Splitting and joining strings is a simple way to process text, as long as it follows the format you expect. For more general text analysis tasks where the structure of your data is not so rigidly defined, Python provides regular expression matching utilities. Especially for the kinds of text associated with domains such as the Internet and databases today, this flexibility can be a powerful ally.
Regular expressions are simply strings that define patterns to be matched against other strings. Supply a pattern and a string and ask whether the string matches your pattern. After a match, parts of the string matched by parts of the pattern are made available to your script. That is, matches not only give a yes/no answer, but also can pick out substrings as well.
Regular expression pattern strings can be complicated (let’s be honest—they can be downright gross to look at). But once you get the hang of them, they can replace larger handcoded string search routines—a single pattern string generally does the work of dozens of lines of manual string scanning code and may run much faster. They are a concise way to encode the expected structure of text and extract portions of it.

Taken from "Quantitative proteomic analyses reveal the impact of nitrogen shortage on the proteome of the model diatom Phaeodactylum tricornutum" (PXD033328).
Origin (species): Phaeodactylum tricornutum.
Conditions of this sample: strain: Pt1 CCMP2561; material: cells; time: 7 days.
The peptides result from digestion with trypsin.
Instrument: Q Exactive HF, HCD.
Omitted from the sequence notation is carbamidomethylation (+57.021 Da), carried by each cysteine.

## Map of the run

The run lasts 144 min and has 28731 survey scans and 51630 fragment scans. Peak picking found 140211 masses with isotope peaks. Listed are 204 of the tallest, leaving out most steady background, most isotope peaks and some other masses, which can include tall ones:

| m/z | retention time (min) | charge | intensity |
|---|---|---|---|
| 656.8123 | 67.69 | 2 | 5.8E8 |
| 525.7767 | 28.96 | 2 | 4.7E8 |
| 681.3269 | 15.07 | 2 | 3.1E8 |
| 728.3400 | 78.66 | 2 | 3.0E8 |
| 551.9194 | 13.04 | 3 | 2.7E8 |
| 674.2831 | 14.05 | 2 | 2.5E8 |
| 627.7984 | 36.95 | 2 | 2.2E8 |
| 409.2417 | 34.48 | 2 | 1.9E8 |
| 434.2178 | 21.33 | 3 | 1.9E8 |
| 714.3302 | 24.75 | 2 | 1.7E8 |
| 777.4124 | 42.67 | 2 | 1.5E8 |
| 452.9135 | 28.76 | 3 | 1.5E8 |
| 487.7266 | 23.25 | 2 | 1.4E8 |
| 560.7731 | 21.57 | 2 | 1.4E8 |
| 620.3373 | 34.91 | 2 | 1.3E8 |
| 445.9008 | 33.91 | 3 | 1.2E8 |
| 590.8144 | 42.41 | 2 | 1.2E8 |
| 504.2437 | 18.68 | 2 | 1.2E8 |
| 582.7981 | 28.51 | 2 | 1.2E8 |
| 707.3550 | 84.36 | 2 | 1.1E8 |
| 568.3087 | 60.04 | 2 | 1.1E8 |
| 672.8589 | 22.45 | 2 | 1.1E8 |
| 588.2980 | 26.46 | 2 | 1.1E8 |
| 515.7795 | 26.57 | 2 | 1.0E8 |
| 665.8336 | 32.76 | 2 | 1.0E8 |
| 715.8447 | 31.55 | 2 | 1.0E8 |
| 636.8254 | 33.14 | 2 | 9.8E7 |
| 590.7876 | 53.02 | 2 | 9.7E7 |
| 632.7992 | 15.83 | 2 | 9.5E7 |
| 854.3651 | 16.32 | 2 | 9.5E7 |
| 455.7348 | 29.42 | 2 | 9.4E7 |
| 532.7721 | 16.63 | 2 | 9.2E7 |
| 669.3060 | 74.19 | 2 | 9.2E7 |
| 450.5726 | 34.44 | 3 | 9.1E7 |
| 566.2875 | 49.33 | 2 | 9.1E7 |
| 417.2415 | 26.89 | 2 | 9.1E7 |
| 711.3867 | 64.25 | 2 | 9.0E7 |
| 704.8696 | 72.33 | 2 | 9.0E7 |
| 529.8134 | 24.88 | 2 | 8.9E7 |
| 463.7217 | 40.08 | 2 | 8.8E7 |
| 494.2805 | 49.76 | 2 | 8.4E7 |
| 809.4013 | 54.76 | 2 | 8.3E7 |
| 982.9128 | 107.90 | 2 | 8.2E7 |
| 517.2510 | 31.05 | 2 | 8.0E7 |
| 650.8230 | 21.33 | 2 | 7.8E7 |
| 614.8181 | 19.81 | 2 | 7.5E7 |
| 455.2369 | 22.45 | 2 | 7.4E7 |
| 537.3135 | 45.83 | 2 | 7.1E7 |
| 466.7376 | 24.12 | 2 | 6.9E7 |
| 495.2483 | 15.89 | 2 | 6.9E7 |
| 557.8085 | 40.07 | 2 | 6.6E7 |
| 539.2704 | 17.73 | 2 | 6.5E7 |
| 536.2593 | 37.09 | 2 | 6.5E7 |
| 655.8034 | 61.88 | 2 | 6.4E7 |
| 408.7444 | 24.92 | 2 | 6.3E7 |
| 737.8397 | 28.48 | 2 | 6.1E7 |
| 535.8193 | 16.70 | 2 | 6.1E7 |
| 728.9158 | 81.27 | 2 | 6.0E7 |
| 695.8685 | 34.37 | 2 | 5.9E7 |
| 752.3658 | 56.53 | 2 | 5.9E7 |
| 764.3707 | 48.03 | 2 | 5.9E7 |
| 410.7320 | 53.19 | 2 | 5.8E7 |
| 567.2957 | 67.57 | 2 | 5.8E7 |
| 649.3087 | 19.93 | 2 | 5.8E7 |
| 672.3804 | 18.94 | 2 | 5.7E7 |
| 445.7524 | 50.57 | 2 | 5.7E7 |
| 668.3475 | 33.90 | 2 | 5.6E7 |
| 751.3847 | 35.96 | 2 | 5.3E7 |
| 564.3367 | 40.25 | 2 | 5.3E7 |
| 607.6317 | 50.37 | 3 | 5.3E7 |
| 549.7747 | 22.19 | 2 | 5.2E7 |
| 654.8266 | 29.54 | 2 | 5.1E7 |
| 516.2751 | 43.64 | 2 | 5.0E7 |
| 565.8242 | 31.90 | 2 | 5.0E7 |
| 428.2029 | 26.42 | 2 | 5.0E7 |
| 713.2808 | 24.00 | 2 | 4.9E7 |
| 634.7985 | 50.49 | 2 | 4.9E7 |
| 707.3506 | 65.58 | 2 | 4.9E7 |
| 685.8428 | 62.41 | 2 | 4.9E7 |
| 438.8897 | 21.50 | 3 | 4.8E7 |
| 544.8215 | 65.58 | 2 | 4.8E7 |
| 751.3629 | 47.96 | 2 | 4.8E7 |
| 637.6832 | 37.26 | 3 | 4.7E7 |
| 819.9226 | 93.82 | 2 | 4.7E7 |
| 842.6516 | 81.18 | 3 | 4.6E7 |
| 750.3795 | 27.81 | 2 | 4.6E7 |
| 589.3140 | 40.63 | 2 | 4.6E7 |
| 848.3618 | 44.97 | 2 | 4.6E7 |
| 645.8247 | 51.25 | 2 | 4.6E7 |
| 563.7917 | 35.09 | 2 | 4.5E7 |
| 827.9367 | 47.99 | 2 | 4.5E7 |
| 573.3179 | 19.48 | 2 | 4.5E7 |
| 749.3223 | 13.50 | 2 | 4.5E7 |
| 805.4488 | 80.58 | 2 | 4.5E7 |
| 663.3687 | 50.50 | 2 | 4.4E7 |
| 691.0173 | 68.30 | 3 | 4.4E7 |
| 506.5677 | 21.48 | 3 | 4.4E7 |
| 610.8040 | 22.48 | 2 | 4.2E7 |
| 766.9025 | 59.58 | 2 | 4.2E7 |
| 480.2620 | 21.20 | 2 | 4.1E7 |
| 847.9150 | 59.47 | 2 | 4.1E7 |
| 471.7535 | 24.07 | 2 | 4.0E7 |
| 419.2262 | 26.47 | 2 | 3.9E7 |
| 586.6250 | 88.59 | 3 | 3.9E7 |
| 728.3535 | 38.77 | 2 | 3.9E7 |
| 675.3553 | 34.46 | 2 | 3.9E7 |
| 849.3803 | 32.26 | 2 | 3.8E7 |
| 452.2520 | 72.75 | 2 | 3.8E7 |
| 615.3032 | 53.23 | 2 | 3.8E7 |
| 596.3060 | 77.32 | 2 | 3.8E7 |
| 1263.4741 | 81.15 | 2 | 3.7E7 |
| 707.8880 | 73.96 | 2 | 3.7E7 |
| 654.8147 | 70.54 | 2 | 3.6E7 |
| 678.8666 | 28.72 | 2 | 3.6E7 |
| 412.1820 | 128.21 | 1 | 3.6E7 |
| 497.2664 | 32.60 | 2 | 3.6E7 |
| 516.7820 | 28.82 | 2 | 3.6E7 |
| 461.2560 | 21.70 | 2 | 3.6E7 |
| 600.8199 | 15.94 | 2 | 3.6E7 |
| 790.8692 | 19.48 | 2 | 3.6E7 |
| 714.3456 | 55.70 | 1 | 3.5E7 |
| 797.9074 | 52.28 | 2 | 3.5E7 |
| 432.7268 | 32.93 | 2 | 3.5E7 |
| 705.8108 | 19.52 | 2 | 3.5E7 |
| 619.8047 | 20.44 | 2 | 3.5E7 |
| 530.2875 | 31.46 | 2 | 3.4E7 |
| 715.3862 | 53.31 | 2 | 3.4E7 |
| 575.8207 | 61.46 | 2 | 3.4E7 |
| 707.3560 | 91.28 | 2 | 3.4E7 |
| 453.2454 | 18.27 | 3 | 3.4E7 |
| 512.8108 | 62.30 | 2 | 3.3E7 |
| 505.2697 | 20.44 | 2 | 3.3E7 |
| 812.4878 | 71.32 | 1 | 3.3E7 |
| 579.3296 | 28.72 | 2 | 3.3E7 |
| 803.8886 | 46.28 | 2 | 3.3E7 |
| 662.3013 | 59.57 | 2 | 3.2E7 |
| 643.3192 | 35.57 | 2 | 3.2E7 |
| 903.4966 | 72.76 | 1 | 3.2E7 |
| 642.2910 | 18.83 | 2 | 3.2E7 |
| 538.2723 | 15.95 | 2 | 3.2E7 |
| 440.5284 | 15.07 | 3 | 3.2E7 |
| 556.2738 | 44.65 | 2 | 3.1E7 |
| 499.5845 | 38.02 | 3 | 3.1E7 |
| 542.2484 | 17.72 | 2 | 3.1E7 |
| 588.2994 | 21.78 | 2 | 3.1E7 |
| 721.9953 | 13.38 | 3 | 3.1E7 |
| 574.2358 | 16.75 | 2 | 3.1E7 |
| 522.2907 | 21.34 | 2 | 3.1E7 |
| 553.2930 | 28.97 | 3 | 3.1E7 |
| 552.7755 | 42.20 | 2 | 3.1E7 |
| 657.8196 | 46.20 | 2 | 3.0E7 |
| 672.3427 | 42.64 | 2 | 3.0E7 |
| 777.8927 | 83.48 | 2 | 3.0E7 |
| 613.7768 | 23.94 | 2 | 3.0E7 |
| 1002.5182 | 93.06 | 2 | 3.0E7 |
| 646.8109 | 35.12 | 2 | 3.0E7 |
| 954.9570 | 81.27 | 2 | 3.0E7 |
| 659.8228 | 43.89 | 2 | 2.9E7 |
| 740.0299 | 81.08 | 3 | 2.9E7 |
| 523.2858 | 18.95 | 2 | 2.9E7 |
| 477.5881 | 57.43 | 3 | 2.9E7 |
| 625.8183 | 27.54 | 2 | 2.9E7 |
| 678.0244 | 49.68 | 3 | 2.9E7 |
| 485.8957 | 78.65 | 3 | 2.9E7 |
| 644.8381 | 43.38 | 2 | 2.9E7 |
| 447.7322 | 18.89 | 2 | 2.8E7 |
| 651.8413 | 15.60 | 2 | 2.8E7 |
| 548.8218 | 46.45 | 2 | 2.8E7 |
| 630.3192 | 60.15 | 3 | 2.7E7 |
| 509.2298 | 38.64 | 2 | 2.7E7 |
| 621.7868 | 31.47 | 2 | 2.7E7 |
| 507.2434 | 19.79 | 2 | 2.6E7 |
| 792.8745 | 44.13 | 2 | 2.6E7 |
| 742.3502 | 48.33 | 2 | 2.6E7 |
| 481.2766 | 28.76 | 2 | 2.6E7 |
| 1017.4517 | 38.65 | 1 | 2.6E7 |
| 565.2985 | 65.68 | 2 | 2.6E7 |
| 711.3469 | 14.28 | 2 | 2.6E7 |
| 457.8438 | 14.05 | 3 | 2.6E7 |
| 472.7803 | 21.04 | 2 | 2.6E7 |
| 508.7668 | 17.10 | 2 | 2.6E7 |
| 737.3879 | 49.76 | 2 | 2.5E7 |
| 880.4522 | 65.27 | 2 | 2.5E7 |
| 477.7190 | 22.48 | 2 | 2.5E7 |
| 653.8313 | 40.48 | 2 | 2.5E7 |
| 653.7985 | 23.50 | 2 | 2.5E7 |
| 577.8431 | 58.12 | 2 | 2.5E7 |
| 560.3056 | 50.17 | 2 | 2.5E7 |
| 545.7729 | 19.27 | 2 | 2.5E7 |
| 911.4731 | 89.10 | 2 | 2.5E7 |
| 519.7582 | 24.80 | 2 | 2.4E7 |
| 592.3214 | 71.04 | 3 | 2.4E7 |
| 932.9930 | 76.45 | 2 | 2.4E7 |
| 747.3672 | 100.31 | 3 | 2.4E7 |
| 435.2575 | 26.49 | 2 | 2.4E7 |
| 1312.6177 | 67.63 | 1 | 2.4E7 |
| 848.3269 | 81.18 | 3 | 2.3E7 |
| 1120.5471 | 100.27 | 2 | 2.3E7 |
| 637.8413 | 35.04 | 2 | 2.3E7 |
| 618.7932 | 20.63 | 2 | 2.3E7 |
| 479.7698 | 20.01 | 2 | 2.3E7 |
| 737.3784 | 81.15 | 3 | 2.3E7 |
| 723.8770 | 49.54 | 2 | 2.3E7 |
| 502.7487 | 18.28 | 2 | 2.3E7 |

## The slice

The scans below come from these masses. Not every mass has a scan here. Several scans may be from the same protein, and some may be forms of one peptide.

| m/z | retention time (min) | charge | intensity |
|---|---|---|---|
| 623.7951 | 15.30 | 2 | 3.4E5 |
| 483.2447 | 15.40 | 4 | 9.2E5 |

In Python, regular expressions are not part of the syntax of the
Python language itself, but they are supported by the
re standard library module that you must import to use. The module defines functions for running matches immediately, compiling pattern strings into pattern ...